Let me say this about that

By Gene Klare

July 2, 1999

ROBERT G. KENNEDY, the first directing business representative of Portland-based Machinists District Council 24 and a former president of the Oregon AFL-CIO, stepped into Labor's Hall of Fame on a door-opening vote of the sponsoring Northwest Oregon Labor Retirees Council.

The 72-year-old Kennedy retired 10 years ago as a Denver-based Machinists Grand Lodge auditor, a post to which he was appointed in 1981. Since his retirement, Kennedy and his wife Arlene have lived in Gresham but they spend fall and winter months in Yuma, Arizona, where they maintain a mobile home.

A native of Pleasanton, Kansas, Kennedy grew up working on farms of various family members in Kansas, Iowa and Missouri before being encouraged to move to Portland by an aunt and uncle who'd earlier left the dusty plains for the Rose City. Kennedy and his mother journeyed to Portland by bus in 1942, arriving with seven cents in her purse.

While attending Jefferson High School, Kennedy worked at various menial jobs to augment the family's finances but at age 16 he got a good-paying job at the Kaiser wartime shipyard across the Columbia River in Vancouver and joined Boilermakers Local 72. After he graduated from Jefferson he enlisted in the Marine Corps. Upon his return from World War I1, Bob and Arlene, who'd met before he left, got married.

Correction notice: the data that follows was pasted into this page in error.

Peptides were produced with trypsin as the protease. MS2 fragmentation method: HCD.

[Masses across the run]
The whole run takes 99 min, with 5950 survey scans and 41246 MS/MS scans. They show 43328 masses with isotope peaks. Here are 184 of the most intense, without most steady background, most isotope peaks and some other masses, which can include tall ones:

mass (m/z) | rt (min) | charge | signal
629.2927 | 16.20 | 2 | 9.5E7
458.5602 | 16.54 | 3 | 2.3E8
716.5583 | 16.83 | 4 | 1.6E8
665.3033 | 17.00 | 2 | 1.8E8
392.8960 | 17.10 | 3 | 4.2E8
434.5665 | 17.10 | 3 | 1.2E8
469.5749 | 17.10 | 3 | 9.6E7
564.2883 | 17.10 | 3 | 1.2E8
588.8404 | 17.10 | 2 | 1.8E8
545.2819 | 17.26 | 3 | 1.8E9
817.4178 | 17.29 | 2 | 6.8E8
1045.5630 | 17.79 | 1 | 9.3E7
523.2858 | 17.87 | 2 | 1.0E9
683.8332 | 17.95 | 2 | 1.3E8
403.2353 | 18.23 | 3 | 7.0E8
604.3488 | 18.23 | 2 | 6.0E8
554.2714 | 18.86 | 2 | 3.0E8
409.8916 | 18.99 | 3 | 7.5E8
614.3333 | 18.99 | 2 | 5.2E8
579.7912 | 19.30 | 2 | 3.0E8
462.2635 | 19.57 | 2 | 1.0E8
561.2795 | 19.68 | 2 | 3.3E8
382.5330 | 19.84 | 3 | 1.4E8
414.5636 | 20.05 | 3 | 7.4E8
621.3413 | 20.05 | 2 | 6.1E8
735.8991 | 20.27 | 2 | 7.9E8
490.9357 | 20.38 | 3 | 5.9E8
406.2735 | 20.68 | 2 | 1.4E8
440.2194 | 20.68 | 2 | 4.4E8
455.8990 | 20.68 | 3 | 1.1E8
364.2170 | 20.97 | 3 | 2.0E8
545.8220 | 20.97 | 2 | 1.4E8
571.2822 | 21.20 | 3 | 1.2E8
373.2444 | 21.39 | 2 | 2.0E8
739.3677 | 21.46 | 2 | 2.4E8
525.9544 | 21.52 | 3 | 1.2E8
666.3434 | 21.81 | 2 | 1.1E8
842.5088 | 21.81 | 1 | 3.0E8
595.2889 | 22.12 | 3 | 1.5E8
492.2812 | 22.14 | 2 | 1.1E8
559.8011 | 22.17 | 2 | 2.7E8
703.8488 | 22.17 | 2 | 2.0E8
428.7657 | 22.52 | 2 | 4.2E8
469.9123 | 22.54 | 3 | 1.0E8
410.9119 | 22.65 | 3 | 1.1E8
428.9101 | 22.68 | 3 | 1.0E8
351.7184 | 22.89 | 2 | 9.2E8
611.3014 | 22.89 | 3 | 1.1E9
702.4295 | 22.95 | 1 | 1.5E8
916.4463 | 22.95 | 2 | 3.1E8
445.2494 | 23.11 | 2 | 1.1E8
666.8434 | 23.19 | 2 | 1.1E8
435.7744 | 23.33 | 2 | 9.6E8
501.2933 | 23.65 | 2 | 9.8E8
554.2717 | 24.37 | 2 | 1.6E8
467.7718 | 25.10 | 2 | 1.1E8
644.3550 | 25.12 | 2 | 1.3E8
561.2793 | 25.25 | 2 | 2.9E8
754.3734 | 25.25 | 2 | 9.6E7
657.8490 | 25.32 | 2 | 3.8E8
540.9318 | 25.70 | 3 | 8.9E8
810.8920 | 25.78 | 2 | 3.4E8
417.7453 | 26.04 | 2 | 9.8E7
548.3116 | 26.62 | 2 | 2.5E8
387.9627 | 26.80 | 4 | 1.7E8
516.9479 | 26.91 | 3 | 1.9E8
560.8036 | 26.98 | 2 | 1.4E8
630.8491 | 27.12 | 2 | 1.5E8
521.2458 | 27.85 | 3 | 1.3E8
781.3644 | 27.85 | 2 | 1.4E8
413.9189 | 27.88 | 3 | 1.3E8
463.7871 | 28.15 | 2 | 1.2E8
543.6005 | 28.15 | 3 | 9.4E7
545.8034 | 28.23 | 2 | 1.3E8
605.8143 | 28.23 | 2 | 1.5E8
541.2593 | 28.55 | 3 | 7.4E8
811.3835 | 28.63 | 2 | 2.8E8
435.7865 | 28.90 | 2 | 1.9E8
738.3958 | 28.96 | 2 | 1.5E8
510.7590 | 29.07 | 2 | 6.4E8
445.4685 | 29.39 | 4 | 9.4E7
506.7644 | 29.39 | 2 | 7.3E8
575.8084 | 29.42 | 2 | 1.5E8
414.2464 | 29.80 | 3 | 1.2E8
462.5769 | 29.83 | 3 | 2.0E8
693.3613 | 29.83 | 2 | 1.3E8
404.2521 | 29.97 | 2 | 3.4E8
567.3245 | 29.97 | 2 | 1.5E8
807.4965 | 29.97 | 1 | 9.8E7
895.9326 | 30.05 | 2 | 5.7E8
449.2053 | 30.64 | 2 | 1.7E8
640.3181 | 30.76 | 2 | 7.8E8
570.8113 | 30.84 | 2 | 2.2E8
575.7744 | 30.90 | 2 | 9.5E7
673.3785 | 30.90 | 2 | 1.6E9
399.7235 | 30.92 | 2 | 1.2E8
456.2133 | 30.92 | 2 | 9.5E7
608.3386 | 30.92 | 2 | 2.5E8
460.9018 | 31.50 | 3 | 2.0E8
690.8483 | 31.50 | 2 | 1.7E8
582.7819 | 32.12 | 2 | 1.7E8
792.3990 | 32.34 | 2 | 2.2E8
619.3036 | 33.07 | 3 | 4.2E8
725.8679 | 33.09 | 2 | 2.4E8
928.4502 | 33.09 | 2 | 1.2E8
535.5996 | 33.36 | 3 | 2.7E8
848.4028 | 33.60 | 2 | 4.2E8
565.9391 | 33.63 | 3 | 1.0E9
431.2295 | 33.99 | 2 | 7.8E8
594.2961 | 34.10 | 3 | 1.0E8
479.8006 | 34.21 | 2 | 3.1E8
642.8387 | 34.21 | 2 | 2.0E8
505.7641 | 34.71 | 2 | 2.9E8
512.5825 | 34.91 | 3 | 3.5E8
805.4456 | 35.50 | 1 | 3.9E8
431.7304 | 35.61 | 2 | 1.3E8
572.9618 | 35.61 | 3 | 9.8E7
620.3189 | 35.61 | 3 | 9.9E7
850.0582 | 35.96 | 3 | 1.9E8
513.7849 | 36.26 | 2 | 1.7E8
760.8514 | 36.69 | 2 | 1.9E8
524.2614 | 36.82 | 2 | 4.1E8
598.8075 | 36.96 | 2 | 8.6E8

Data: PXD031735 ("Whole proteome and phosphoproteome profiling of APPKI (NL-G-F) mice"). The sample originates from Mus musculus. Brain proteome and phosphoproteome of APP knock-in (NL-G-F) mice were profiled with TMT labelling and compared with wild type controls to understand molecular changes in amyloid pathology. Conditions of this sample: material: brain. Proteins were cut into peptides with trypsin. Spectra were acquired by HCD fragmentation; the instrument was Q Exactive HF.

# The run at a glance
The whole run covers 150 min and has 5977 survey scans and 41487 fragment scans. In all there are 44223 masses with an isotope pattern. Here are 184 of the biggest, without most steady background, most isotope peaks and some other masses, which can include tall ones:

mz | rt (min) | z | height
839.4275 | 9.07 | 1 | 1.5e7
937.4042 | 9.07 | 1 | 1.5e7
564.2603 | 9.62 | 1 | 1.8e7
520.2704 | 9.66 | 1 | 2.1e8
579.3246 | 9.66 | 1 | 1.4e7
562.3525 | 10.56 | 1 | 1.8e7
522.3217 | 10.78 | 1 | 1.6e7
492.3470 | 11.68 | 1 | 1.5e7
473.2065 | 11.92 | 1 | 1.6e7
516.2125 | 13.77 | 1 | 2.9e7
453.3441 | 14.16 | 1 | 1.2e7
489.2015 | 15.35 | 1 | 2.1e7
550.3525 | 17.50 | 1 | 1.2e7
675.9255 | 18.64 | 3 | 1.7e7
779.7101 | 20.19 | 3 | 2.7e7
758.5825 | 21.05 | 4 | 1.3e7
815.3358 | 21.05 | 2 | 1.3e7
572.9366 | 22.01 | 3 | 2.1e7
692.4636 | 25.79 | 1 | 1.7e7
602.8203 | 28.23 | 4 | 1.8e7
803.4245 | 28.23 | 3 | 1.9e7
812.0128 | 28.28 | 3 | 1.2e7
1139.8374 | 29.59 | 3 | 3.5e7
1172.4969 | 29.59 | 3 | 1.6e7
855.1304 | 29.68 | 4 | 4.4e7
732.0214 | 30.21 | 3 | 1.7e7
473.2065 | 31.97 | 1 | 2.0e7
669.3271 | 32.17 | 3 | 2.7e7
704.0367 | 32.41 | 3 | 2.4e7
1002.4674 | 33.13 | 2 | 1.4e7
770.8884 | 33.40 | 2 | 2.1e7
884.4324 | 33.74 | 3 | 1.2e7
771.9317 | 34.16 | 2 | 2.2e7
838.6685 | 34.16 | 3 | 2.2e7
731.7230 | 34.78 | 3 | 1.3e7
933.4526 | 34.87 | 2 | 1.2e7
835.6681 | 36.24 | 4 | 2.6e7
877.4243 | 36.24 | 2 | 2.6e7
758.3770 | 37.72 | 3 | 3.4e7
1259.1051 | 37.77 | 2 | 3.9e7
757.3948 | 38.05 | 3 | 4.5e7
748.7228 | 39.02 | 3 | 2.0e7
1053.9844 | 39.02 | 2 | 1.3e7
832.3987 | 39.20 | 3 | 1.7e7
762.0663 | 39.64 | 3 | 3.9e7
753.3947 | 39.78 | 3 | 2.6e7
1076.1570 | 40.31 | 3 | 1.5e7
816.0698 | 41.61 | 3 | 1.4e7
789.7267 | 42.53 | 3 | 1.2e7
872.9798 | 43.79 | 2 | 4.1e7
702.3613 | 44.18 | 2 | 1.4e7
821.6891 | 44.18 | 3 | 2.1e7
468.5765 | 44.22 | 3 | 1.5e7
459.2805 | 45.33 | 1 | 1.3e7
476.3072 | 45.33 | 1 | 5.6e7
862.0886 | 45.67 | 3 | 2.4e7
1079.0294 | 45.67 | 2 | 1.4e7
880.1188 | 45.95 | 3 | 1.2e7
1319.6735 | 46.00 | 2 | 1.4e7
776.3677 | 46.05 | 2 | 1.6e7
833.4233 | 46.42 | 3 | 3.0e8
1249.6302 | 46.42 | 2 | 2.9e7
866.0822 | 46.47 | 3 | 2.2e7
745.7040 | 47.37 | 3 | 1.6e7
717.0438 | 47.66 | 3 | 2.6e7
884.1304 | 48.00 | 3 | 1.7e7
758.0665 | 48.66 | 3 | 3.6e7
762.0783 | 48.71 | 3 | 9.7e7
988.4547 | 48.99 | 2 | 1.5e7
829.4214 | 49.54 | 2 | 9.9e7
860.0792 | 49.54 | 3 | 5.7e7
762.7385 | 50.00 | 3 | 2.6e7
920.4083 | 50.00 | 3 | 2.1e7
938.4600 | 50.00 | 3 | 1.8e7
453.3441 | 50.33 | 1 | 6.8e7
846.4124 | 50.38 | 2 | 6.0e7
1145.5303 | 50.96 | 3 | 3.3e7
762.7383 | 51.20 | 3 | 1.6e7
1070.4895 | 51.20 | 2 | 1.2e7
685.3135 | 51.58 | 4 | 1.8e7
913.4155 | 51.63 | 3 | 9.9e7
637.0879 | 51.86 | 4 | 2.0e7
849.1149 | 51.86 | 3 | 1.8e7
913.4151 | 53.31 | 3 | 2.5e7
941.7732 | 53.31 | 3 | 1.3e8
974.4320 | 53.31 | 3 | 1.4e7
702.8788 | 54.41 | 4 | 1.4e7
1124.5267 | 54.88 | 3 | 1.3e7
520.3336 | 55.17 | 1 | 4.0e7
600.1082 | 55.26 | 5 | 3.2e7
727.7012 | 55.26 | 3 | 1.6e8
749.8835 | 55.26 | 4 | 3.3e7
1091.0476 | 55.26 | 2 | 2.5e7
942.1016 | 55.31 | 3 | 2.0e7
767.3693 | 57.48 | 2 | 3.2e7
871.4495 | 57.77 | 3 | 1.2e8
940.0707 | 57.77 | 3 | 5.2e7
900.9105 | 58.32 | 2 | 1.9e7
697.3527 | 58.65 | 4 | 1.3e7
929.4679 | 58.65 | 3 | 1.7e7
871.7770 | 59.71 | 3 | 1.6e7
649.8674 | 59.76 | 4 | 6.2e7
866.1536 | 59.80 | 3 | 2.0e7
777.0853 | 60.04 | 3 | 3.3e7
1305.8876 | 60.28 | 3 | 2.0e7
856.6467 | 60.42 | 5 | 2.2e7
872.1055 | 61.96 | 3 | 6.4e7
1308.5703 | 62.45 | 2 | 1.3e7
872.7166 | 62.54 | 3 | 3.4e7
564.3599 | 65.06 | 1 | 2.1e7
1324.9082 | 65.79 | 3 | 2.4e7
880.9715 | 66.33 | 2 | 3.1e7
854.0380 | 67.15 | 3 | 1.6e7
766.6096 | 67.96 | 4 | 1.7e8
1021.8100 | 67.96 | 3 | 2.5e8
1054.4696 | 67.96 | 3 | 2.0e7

KENNEDY JOINED Auto Mechanics Lodge 1005 when as a returning veteran he began an apprenticeship constructing and repairing delivery trucks for Carnation Milk Company at its building on Southeast Morrison Street between 33rd and 34th Avenues. That location is now part of the pricey Belmont Dairy condominium complex. When Kennedy worked for Carnation the dairy had 13 fresh milk and ice cream plants in the West and trucks for all of them went through the Portland shop.

He began his full-time career in the labor movement in January 1962 as an elected business representative of Local 1005 of the International Association of Machinists and Aerospace Workers (IAM), Four years later he was elected as the business representative for Machinists District 24 which at that time was a one-man organizing office serving Portland Locals 63, 1005 and 1432.

In the District 24 job Kennedy represented the Machinists as an elected member of the executive boards of the Multnomah County Labor Council (now the Northwest Oregon Labor Council) and the Oregon AFL-CIO. He also became the Machinists' point man in Oregon politics and worked on campaigns for various labor-endorsed candidates including Governor Bob Straub and Congressman Bob Duncan.